View Dustin's profile

Dustin

333 posts in 498 days


#9 posted 09-11-2017 12:23 PM

After reading this, I’m wondering what oil-based poly’s everyone is using? I’ve used BLO under poly in my last two projects to darken the color and pop the grain, then topcoated with Minwax wipe-on. The test pieces I did with just poly were significantly lighter. Is there a more preferred brand I could be using that would allow me to skip this step?

-- "Ladies, if your husband says he'll get to it, he'll get to it. No need to remind him about it every 6 months."

View Fred Hargis's profile

Fred Hargis

4617 posts in 2251 days


#10 posted 09-11-2017 01:47 PM

I don’t use polyanything, so the oil based varnishes I prefer and use are the ones that are alkyd resin based. My favorite if Pratt and Lambert 38 (which has a lot less amber than others) but the SW Fast Dry Oil varnish is also a very good product.

-- Our village hasn't lost it's idiot, he was elected to congress.

View OSU55's profile

OSU55

1342 posts in 1747 days


#11 posted 09-13-2017 12:29 PM

Dustin, here is info on using dye mixed with poly or other varnish.
I’ve tested many varnishes over the years, poly/alkyd/phenolic, and settled on MW. A lot of the “why” has to do with availability – I used some nonpoly varnishes years ago that worked well for for thicker film rubbed out hi gloss finishes, but they arent available anymore (I now use wb for such finishes). I use poly for thinner film wipe on finishes a lot, and found regular MW thinned worked as well as anything and was available about anywhere.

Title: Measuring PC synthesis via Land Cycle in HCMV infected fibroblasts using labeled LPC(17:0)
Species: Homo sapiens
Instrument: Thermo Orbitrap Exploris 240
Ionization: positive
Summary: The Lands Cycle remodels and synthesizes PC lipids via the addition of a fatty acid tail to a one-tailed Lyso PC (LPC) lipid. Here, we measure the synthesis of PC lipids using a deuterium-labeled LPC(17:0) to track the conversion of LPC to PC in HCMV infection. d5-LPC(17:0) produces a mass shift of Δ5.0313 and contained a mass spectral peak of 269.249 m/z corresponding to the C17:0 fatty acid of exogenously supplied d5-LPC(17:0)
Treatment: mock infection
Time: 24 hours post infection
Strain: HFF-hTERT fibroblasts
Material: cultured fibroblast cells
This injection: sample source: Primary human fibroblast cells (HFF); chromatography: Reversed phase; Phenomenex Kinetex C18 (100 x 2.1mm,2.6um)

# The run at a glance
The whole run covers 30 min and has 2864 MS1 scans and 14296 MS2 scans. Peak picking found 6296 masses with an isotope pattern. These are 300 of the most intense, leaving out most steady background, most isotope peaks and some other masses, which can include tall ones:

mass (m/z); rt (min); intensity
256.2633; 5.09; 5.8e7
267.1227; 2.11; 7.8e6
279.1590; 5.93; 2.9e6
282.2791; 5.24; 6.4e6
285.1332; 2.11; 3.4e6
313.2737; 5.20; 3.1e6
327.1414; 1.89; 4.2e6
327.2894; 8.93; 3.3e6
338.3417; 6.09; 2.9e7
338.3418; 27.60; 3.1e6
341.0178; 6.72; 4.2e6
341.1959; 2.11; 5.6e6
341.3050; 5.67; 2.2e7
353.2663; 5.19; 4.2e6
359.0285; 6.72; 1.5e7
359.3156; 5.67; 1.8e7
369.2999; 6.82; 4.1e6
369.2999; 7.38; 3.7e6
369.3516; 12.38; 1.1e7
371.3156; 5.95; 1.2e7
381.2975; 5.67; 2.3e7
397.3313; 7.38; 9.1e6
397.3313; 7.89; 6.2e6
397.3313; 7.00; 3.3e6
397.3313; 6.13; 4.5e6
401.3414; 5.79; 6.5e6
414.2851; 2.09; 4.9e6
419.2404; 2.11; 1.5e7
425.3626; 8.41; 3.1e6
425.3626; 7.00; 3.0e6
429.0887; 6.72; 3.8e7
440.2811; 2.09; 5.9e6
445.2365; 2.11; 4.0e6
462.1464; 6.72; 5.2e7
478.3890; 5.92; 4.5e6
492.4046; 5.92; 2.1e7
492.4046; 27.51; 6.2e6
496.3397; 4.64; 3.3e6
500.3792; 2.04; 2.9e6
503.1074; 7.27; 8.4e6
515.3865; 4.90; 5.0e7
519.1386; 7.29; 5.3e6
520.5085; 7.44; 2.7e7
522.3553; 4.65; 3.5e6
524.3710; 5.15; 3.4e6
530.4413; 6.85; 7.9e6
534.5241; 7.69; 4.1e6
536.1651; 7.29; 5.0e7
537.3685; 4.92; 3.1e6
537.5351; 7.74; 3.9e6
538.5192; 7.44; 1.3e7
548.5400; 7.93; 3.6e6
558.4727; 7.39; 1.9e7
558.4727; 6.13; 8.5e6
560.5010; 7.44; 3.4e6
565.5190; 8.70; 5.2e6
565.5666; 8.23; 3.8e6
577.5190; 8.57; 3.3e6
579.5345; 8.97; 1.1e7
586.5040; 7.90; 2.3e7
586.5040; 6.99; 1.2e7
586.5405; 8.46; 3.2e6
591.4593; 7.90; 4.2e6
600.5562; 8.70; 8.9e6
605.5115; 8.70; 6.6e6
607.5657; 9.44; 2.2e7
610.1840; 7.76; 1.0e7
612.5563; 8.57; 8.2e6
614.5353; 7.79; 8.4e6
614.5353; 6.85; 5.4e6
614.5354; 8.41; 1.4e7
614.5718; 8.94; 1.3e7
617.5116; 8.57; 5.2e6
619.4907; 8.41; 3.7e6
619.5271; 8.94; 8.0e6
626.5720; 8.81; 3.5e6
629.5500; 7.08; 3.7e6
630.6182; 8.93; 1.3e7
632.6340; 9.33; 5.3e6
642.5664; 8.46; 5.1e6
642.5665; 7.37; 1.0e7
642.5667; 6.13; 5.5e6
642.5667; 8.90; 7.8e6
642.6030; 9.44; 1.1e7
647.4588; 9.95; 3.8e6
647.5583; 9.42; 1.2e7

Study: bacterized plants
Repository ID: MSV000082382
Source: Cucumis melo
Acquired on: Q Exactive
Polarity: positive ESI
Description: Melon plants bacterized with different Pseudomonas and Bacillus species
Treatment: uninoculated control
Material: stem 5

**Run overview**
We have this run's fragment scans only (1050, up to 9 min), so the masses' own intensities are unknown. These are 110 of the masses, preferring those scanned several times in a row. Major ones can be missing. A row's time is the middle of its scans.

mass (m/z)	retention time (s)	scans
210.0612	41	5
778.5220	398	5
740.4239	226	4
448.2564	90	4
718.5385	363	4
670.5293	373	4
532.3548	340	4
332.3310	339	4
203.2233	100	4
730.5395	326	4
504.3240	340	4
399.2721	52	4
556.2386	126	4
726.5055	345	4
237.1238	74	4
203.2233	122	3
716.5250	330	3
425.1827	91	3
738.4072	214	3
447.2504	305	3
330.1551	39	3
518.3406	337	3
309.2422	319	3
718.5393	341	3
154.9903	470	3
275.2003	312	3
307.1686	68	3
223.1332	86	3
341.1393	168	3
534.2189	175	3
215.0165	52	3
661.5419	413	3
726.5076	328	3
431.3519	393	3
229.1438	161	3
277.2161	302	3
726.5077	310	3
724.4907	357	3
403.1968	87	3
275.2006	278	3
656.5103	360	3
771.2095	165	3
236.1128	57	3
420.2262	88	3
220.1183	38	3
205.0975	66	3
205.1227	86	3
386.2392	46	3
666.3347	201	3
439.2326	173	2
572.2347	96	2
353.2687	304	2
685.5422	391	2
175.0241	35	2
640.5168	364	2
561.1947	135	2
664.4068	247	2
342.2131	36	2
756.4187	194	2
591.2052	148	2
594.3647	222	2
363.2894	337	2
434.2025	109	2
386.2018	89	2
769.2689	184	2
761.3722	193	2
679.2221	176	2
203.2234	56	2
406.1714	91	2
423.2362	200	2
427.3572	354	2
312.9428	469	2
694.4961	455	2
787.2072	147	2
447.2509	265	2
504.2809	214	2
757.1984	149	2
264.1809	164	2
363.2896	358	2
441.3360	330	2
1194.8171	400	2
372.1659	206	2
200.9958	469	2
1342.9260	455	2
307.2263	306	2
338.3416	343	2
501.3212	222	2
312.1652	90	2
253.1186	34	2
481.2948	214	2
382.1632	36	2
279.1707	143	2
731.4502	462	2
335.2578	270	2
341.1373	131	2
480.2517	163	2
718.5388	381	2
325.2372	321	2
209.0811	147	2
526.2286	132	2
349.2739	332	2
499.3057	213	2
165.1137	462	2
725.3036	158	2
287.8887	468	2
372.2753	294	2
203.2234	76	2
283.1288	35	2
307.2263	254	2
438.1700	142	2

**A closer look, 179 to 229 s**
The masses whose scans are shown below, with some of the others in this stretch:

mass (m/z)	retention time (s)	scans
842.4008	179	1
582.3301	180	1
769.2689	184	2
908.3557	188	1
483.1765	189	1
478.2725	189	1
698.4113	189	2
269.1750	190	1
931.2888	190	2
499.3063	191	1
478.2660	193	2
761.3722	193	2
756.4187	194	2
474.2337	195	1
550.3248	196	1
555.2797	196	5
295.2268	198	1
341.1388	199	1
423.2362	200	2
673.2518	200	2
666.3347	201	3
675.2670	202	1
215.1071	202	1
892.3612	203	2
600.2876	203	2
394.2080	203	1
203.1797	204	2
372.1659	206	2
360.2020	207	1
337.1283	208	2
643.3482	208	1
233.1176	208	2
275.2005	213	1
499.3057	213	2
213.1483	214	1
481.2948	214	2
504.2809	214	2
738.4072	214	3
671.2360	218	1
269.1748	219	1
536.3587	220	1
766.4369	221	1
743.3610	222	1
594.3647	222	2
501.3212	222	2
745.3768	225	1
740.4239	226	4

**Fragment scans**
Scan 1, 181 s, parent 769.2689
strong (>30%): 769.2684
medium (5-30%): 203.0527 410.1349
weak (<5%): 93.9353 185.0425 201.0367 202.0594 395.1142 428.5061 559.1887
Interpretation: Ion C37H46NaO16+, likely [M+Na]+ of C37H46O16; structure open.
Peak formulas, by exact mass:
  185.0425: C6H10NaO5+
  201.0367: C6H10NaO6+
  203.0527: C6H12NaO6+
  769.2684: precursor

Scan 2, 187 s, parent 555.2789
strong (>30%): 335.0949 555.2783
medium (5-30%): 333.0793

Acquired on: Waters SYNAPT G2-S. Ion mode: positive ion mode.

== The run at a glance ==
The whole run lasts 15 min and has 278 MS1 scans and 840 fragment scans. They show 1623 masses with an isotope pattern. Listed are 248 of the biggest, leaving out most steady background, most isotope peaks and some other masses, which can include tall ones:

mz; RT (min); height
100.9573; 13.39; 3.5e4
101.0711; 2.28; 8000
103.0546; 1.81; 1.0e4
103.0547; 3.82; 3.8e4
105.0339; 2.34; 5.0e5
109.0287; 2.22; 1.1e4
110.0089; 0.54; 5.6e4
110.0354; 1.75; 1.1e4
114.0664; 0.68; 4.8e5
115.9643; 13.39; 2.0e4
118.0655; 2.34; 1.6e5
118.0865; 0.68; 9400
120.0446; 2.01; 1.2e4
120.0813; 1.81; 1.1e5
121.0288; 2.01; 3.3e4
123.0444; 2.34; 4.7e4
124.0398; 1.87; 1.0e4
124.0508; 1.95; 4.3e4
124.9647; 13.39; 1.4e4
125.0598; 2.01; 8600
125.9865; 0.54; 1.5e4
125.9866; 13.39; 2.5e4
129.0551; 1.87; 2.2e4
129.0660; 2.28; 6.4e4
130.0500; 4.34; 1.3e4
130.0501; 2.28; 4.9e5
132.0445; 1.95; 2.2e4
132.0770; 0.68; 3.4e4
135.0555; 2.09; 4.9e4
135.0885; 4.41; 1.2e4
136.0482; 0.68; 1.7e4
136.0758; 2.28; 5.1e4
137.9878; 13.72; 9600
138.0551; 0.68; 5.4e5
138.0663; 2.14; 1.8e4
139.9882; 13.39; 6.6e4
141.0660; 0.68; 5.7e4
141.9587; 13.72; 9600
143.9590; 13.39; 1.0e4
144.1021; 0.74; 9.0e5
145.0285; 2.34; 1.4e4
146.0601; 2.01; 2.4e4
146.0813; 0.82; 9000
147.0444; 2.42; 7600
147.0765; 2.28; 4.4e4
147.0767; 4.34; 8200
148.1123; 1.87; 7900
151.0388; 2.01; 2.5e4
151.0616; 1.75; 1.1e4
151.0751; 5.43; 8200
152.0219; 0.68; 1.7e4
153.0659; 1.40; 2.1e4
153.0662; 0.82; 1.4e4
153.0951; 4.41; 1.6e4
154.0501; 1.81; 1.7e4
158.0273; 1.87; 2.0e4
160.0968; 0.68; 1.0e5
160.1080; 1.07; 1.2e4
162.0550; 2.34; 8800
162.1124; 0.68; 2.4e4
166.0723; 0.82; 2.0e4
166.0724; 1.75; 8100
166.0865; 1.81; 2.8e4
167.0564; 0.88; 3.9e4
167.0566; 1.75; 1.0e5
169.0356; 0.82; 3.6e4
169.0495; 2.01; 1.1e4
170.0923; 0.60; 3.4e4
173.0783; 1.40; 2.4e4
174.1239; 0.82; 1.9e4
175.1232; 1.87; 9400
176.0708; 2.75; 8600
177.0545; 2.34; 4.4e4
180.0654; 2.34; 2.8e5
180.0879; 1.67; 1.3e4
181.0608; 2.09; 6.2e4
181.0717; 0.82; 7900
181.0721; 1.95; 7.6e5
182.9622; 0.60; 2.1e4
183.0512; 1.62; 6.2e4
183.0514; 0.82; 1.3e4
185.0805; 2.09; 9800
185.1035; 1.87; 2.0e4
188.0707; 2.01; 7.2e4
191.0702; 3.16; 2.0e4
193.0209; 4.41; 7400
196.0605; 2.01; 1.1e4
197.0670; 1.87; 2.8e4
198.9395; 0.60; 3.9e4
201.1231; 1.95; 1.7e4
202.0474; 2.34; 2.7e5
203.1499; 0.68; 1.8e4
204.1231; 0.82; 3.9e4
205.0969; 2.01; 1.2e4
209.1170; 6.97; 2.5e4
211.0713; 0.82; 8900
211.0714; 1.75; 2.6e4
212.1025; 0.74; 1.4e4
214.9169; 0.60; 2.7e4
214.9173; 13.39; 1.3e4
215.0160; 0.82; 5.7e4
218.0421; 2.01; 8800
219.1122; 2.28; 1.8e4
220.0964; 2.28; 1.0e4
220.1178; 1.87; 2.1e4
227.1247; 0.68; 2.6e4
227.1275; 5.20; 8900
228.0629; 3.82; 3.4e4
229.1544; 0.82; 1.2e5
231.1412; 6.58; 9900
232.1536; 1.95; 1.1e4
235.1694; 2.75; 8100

View Dustin's profile

Dustin

333 posts in 498 days


#12 posted 09-13-2017 01:34 PM



Dustin, here is info on using dye mixed with poly or other varnish.
I ve tested many varnishes over the years, poly/alkyd/phenolic, and settled on MW. A lot of the “why” has to do with availability – I used some nonpoly varnishes years ago that worked well for for thicker film rubbed out hi gloss finishes, but they arent available anymore (I now use wb for such finishes). I use poly for thinner film wipe on finishes a lot, and found regular MW thinned worked as well as anything and was available about anywhere.

- OSU55

Oddly enough, I’ve been perusing some videos from the Wood Whisperer since last night discussing the same approach. I’ll definitely give it a try when I get time to play around. I’ve been pretty happy myself using MW’s wipe-on products, but I guess sometimes I fall into the trap of chasing the BBD.

-- "Ladies, if your husband says he'll get to it, he'll get to it. No need to remind him about it every 6 months."

View jonah's profile

jonah

1151 posts in 3056 days


#13 posted 09-13-2017 07:03 PM

Minwax, in my opinion, looks like trash. It produces a really plasticky surface that just doesn’t look good. Arm-R-Seal gives a much, much better looking finish, and they’re roughly the same price.

View becikeja's profile

becikeja

804 posts in 2570 days


#14 posted 09-13-2017 10:49 PM

I have been very happy with General Finishes brand Arm-R-Seal

-- Don't outsmart your common sense

View OSU55's profile

OSU55

1342 posts in 1747 days


#15 posted 09-14-2017 12:21 PM

Viscosity, sheen, and application method have everything to do with what the final finish looks like.

showing 1 through 15 of 28 replies

Have your say...

You must be signed in to reply.

DISCLAIMER: Any posts on LJ are posted by individuals acting in their own right and do not necessarily reflect the views of LJ. LJ will not be held liable for the actions of any user.

Latest Projects | Latest Blog Entries | Latest Forum Topics

HomeRefurbers.com